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County Spotlight - Calaveras

Calaveras Health and Human Services Agency, Behavioral Health Services (BHS) Division provides a range of MHSA prevention, support and crisis services for peers, families and the community that  include:

PEER, FAMILY AND COMMUNITY SUPPORT SERVICES
FSP provides extensive and specialized case management services for adults  who have serious mental illness or children/youth with a severe emotional disorder. Services include assignment of a single point of responsibility case manager, access team with 24/7 availability, linkages to supportive services, and a "whatever-it-takes" commitment to progress on concrete recovery goals.

Living Room Wellness Recovery Center:
An average of 30 community members and consumers attend the Living Room Peer Center daily (Monday through Thursday) at the BHS Annex. Dual Diagnosis, Wellness Recovery Action Plan (WRAP), Women’s Process, Depression, Art Therapy, Six Dimensions of Wellness, Walking for Your Health, Poetry, and NAMI Connections support groups are weekly peer run recovery support groups, which are held at the Living Room.

Parent Mentor Program: The Parent Mentor Program will consist of up to four trained and committed parent consumer volunteers (who have successfully navigated the CWS system) that will provide information, support and mentorship to parents who have recently lost custody of their children as well as parents whose children are in the foster care system. A skilled BHS clinician will train, support and monitor these peer volunteers one day a week. Since February 1st, 2016 - BHS Clinician is getting trained and oriented prior to program start-up.

Artistic Rural Therapy (ART) Program: Since November of 2015, the Art Therapy Program contracts with individual therapists to provide art therapy workshops titled Teen Art and Self Discovery and Healing Through Expressive Arts for at-risk youth and adults with mental illness. These workshops utilize a variety of artistic expression that results in new coping skills, management of emotions, and self-confidence skill building for at-risk youth and adults.

Integrated Dual Diagnosis Project:
Since October, 2015 - the Integrated Dual Diagnosis Project has trained and supports three peer-run weekly support groups that provide peer support to dual diagnosis consumers suffering with substance abuse and mental illness and live in Calaveras County. Currently peer support groups are held in Railroad Flat, Copperopolis, San Andreas and Angels Camp. These volunteers meet twice a month with the Integrated Dual Diagnosis Case Manager for ongoing peer support and professional consultation.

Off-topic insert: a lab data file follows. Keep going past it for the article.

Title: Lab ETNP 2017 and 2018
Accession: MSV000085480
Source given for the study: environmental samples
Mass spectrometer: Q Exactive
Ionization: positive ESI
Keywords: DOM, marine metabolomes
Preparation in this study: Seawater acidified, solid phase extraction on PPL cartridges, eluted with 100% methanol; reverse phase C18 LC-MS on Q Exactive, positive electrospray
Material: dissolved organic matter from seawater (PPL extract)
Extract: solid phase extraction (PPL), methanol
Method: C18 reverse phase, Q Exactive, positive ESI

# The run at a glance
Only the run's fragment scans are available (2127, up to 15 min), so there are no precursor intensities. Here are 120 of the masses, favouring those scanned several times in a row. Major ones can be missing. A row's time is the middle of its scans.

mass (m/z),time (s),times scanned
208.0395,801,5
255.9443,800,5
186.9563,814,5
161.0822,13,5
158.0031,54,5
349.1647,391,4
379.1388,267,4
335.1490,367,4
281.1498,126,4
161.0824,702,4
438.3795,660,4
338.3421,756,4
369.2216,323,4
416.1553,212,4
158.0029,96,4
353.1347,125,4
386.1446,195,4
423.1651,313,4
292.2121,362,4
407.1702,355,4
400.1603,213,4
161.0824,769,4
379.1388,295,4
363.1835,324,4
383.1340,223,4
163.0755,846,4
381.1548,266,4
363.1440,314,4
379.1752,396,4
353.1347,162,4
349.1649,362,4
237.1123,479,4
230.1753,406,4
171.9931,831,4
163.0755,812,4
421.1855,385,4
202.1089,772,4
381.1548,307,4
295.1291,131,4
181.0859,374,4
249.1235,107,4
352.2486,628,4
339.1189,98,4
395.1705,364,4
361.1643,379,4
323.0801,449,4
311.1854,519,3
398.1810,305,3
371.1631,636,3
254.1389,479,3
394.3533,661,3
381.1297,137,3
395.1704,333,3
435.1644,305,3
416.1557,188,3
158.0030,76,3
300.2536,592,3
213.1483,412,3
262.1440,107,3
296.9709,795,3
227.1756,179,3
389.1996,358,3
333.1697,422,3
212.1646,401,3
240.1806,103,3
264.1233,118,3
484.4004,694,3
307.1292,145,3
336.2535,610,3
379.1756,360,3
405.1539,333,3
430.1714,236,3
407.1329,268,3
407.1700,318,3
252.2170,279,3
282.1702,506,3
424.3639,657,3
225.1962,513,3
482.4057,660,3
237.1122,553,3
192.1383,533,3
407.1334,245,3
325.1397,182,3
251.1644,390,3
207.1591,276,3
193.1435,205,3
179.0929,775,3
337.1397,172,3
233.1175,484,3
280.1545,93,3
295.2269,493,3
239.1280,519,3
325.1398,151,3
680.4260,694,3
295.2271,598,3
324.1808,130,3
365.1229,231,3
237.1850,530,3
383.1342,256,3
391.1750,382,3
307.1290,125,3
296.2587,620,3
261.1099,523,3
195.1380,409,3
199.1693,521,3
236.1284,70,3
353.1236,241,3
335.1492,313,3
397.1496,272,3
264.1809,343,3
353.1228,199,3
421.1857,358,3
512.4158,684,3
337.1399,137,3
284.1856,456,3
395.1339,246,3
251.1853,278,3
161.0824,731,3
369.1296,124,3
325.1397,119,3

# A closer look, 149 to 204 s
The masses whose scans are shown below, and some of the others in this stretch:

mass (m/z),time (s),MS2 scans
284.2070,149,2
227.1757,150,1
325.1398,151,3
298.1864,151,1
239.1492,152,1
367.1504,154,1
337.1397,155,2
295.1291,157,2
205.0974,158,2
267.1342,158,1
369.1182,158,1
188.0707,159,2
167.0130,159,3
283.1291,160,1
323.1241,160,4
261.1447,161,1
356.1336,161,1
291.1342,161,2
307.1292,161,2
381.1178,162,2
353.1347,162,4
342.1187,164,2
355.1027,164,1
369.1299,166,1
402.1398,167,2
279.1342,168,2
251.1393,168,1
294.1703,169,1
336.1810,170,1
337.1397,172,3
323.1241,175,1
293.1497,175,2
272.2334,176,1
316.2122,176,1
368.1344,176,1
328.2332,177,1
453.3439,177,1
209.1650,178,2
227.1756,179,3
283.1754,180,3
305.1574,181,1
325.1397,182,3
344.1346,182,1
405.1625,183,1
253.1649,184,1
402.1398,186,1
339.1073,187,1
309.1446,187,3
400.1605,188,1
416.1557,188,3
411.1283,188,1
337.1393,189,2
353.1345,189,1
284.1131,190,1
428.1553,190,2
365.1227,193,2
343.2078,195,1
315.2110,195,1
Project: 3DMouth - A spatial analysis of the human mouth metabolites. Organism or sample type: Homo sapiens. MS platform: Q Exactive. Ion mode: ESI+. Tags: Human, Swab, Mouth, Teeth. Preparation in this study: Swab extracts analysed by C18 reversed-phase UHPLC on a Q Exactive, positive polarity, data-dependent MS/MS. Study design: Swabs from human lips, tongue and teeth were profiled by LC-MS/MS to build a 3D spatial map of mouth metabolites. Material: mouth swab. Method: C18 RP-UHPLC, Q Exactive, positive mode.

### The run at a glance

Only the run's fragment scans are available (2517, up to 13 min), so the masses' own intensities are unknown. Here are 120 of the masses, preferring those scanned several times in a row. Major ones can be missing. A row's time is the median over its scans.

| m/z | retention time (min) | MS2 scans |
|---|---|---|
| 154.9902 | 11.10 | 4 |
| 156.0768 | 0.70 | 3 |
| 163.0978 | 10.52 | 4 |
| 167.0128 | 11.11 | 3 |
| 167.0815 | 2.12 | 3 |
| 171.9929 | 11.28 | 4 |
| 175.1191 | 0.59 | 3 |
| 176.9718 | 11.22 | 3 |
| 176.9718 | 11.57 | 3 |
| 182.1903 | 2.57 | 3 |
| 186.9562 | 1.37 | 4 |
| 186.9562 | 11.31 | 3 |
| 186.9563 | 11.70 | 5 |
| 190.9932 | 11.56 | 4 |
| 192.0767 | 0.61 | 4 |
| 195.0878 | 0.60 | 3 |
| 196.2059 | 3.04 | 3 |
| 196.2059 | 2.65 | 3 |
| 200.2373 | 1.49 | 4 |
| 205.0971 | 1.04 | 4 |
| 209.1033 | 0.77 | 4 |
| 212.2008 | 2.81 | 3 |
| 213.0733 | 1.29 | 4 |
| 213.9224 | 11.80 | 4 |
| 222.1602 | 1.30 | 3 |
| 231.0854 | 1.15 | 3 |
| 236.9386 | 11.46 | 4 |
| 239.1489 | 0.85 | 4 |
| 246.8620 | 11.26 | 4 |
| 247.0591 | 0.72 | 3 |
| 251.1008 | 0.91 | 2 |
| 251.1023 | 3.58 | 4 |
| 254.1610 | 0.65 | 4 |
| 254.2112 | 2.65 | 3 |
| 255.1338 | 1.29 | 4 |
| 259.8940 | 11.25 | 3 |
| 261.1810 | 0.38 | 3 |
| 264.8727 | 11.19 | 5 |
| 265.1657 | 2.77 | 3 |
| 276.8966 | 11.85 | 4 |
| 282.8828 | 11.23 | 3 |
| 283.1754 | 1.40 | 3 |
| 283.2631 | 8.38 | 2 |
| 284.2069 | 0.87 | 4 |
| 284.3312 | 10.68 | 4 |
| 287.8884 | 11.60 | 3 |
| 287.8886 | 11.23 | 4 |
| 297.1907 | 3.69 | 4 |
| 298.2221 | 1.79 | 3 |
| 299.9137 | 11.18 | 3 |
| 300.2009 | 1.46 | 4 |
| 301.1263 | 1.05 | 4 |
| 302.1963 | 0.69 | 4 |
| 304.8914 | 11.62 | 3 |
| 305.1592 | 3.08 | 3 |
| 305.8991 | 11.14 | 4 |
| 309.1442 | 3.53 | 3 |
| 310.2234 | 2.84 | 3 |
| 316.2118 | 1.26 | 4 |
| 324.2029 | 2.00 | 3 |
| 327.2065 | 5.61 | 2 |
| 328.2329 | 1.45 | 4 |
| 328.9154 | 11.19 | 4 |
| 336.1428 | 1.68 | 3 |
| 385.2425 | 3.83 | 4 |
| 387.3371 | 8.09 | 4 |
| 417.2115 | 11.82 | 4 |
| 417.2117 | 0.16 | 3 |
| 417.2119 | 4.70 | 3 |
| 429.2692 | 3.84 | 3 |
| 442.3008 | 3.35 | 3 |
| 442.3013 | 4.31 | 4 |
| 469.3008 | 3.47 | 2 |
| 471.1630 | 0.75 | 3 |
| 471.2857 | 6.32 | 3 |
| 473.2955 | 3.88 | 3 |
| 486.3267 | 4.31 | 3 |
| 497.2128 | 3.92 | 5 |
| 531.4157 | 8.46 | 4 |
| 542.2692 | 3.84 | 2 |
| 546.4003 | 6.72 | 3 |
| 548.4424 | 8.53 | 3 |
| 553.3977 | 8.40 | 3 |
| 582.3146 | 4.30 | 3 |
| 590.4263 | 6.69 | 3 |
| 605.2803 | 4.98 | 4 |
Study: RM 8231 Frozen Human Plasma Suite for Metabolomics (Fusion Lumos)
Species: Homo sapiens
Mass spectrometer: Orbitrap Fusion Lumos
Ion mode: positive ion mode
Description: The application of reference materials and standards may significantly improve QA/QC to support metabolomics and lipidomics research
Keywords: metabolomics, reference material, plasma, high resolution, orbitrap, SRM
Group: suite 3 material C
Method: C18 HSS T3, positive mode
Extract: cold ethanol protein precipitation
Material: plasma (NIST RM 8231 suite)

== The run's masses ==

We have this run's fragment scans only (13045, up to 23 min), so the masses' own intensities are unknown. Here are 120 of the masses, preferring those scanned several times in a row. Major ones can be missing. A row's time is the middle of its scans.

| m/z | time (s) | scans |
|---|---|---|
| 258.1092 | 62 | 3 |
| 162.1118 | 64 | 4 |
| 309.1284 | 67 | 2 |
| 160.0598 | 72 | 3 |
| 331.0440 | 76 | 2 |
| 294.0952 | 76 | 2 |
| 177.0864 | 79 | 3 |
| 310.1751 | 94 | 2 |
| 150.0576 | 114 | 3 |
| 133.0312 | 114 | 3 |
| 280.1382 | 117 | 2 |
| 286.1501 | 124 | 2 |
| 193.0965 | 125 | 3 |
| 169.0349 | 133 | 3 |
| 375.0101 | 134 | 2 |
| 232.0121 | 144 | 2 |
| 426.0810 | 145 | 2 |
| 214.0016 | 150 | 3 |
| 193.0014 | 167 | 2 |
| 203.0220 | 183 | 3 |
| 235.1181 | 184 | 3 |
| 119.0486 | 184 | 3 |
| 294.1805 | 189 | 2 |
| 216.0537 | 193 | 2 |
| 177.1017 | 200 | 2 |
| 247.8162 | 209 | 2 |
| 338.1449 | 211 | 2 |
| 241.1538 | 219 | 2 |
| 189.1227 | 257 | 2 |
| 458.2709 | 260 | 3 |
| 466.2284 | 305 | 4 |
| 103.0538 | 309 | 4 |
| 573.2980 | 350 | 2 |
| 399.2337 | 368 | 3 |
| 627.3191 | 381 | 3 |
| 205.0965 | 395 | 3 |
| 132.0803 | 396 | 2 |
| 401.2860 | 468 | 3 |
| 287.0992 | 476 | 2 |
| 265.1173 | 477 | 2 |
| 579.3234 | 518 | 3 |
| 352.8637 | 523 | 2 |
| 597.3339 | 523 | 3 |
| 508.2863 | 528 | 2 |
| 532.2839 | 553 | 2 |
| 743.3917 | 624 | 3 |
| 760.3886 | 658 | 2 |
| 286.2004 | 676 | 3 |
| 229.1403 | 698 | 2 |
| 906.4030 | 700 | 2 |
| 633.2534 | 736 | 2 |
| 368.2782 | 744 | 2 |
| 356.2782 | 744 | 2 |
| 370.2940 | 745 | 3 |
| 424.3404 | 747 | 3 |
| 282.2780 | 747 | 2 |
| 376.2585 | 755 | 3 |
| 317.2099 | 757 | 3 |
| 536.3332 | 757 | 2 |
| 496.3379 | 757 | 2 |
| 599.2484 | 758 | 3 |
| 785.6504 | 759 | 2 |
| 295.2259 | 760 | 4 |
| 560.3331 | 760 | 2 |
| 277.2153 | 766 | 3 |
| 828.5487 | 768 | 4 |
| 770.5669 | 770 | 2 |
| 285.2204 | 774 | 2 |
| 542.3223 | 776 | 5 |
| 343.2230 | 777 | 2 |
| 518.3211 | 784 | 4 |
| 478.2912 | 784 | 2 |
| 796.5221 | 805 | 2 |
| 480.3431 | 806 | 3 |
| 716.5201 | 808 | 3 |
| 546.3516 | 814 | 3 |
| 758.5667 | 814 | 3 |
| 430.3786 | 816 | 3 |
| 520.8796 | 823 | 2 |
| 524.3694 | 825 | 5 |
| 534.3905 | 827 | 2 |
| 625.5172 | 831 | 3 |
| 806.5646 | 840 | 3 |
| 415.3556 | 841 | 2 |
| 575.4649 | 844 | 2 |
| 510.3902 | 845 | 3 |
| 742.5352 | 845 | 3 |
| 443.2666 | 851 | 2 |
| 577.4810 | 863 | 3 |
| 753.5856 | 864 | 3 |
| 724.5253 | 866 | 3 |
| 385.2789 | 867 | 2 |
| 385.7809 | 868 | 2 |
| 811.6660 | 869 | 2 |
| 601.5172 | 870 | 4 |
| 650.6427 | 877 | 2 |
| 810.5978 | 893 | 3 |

First 5 Strengthening Families Program: With an ongoing contract from Behavioral Health, First 5 Calaveras’ Strengthening Families Program provides community–based educational services and training for parents struggling with children or youth who may be at-risk for mental health problems. Services include local educators and child care providers training, parenting seminars, workshops, coaching, counseling and counseling scholarships. Also, First 5 Calaveras is targeting and supporting foster/kinship/adopt parents by providing training that specifically meets the identified needs of
adults raising at-risk foster children, and providing stipends for their participation to assist with transportation and childcare costs

Supportive Employment Program:
Since March of 2014, and with a contract from Behavioral Health, The ARC of Amador and Calaveras have provided job placement and job coaching to eligible mental health consumers.

Psychosocial Rehabilitation Certificate Program:
Since 2009, per the Workforce Education and Training (WET) component of the MHSA plan, BHS has sponsored a Psychosocial Rehabilitation Certificate Program at Columbia College for consumers, family members, providers, and residents of both Calaveras and Tuolumne counties, with transportation services for consumers provided.

 

REDUCING DISPARITIES
Foster Youth Mentor Program: Since December, 2015, and with a three-year contract from Behavioral Health Services, the Calaveras County Office of Education is matching foster children or children living with grandparents, in first through twelfth grades, with caring adult mentors.

LGBT Support:  Since October, 2015, and with a contract from BHS, a therapist provides bi-weekly support group facilitation to youth identified as lesbian, gay, bisexual, and/or transgender (LGBT) in a Murphys church setting,  in order to improve wellbeing, increase confidence/self-esteem, increase support network, and gain coping skills.